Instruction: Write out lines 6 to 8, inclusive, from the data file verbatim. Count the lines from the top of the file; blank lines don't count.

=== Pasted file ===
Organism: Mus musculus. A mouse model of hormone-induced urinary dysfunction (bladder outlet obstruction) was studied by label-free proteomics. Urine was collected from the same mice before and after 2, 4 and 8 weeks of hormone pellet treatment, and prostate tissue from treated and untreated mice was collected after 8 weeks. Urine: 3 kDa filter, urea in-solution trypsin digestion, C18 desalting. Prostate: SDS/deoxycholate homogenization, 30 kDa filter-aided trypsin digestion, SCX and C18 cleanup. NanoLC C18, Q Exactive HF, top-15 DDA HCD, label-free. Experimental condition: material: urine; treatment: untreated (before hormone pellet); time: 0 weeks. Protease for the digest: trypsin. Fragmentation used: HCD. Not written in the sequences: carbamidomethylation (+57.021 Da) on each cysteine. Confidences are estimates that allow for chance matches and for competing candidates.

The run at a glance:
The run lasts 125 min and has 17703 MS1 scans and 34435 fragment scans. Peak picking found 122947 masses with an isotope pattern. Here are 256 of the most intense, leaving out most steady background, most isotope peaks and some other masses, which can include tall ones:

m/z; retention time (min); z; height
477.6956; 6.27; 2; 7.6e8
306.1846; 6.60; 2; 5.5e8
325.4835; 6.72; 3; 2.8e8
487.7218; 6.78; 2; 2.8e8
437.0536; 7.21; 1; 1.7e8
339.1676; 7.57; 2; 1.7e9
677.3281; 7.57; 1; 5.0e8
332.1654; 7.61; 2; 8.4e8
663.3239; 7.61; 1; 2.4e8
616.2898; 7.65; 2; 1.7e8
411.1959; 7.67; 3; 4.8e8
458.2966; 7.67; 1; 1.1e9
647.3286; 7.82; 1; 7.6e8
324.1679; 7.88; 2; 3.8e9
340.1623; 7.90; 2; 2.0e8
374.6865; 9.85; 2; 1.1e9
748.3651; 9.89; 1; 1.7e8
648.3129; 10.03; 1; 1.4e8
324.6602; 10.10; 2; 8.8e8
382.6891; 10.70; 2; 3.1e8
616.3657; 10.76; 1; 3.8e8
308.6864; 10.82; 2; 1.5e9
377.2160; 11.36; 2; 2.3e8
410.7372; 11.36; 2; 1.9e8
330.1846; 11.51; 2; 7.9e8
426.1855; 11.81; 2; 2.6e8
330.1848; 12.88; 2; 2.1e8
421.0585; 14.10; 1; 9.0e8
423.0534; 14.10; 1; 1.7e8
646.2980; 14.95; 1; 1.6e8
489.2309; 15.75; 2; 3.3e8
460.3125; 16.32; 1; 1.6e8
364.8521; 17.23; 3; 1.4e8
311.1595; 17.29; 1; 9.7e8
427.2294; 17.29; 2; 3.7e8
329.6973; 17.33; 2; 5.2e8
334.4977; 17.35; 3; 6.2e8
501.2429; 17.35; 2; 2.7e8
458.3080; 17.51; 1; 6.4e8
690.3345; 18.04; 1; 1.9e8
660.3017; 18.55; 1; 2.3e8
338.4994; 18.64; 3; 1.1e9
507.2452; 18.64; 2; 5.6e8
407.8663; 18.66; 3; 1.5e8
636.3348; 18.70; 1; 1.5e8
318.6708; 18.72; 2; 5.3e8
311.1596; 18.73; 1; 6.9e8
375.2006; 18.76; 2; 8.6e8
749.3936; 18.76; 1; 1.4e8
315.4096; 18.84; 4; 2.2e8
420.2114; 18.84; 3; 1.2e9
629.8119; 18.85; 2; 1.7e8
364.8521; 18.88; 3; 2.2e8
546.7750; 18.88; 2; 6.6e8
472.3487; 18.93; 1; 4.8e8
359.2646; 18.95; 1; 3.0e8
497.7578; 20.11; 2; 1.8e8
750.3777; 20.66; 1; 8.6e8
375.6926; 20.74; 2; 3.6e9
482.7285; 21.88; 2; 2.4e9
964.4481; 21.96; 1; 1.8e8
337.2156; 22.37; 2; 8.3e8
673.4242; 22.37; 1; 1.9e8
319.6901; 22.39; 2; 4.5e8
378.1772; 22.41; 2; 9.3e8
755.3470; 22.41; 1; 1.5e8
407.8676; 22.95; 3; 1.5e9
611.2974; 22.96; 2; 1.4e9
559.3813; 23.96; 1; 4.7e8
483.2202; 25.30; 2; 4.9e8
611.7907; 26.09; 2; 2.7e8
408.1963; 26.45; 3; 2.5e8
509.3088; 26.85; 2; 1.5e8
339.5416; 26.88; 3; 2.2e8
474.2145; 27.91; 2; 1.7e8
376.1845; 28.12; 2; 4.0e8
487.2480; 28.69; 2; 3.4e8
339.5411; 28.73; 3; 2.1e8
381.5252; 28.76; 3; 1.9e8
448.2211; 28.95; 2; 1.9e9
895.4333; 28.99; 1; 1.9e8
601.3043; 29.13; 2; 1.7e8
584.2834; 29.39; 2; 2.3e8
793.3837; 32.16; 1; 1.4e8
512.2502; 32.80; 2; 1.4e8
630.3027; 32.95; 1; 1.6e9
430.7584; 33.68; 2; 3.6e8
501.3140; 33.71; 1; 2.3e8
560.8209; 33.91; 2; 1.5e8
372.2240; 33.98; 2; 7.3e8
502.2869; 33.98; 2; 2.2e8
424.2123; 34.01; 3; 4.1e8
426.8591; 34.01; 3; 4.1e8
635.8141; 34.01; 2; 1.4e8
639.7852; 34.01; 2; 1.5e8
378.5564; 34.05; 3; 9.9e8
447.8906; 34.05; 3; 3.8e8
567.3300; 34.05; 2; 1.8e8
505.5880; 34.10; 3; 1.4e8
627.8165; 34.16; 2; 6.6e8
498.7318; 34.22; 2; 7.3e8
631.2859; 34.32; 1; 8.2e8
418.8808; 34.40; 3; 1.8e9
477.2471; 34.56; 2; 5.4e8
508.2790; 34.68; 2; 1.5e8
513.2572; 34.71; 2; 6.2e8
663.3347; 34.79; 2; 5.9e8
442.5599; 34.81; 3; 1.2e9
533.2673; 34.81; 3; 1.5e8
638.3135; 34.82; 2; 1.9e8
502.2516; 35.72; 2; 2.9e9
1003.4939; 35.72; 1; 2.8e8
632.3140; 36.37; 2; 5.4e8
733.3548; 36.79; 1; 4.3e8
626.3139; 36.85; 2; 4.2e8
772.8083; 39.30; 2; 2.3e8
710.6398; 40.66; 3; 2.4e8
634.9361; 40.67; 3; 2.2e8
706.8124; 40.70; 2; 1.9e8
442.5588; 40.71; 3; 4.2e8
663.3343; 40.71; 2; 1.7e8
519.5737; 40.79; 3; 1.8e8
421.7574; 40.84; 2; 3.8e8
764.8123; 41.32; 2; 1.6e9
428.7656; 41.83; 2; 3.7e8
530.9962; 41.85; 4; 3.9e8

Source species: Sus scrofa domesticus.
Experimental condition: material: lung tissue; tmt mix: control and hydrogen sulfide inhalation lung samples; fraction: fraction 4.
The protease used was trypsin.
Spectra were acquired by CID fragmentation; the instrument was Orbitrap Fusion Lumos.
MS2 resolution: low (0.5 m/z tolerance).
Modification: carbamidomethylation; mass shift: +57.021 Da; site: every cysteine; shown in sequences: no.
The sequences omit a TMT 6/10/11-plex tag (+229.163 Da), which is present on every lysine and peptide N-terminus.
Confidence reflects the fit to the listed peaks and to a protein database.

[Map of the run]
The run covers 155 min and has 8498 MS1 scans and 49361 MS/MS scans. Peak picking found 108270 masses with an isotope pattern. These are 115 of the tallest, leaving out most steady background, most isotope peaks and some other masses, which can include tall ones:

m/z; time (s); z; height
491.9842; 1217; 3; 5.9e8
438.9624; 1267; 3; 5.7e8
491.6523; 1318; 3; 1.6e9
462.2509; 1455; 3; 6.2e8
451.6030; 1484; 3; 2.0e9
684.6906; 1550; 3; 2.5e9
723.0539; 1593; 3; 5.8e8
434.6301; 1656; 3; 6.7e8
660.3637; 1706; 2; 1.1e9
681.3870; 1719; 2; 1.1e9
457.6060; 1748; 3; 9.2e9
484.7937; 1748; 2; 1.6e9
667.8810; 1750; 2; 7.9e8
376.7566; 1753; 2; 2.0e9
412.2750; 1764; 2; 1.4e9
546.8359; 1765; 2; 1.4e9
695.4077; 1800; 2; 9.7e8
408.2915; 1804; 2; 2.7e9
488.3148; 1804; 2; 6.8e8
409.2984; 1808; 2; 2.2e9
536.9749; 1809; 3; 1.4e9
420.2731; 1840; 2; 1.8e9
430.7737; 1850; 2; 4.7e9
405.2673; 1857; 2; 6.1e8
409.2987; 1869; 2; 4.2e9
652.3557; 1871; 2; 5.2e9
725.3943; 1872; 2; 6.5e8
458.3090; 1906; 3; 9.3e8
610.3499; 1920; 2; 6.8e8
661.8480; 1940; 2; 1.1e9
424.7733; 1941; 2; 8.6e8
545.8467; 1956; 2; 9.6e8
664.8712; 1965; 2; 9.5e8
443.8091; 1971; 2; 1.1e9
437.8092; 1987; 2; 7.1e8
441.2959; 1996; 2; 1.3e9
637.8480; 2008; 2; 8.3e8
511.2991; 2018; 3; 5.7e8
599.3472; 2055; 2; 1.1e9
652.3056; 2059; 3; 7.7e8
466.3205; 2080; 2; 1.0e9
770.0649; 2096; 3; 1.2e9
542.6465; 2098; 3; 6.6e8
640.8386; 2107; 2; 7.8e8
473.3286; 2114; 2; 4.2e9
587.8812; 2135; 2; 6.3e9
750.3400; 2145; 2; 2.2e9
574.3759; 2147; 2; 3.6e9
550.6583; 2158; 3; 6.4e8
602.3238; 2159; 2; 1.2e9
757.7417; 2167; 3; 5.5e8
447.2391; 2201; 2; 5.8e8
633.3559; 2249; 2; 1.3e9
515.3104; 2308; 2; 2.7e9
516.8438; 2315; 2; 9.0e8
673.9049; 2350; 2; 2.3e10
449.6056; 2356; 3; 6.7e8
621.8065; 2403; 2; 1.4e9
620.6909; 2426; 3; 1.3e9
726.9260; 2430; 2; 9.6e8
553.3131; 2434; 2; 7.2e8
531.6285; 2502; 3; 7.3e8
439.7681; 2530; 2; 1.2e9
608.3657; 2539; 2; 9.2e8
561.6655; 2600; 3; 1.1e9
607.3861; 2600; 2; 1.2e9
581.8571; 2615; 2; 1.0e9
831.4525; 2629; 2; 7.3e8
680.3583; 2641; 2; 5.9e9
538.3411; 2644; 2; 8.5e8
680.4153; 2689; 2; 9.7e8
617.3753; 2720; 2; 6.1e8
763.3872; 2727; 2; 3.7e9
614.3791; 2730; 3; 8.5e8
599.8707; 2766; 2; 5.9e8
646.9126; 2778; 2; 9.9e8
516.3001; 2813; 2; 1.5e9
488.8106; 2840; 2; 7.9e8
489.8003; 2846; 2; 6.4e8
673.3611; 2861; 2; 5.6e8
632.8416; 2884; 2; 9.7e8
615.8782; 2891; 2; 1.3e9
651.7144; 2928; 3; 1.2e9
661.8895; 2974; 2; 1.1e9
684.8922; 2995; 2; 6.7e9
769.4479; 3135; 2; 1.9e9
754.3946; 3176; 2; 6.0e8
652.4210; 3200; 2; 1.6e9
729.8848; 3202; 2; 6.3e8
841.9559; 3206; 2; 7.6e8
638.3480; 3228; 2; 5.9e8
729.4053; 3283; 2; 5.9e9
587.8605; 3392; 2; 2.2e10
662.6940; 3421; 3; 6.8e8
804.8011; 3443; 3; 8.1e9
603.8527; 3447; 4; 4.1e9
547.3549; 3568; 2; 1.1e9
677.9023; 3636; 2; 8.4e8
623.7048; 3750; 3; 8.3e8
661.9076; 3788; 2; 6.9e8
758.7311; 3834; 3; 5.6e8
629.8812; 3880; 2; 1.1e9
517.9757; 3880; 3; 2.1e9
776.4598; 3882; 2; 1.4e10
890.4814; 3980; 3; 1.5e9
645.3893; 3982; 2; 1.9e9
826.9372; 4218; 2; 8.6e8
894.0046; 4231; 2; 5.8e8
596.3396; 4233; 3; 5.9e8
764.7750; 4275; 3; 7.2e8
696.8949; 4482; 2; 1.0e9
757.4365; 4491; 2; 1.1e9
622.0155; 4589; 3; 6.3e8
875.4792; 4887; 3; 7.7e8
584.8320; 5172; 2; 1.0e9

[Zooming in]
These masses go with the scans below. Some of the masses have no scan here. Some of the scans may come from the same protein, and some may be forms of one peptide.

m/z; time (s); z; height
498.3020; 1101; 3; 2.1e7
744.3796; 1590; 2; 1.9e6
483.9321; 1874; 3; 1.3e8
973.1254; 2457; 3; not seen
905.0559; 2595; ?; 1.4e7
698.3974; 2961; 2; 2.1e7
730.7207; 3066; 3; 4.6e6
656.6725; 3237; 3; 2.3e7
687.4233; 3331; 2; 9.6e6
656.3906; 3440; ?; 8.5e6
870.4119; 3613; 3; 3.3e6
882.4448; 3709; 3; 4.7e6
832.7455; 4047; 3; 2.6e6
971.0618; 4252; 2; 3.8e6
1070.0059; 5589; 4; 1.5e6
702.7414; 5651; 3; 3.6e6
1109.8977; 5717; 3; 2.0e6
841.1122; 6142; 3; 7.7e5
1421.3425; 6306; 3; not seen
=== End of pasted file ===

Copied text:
306.1846; 6.60; 2; 5.5e8
325.4835; 6.72; 3; 2.8e8
487.7218; 6.78; 2; 2.8e8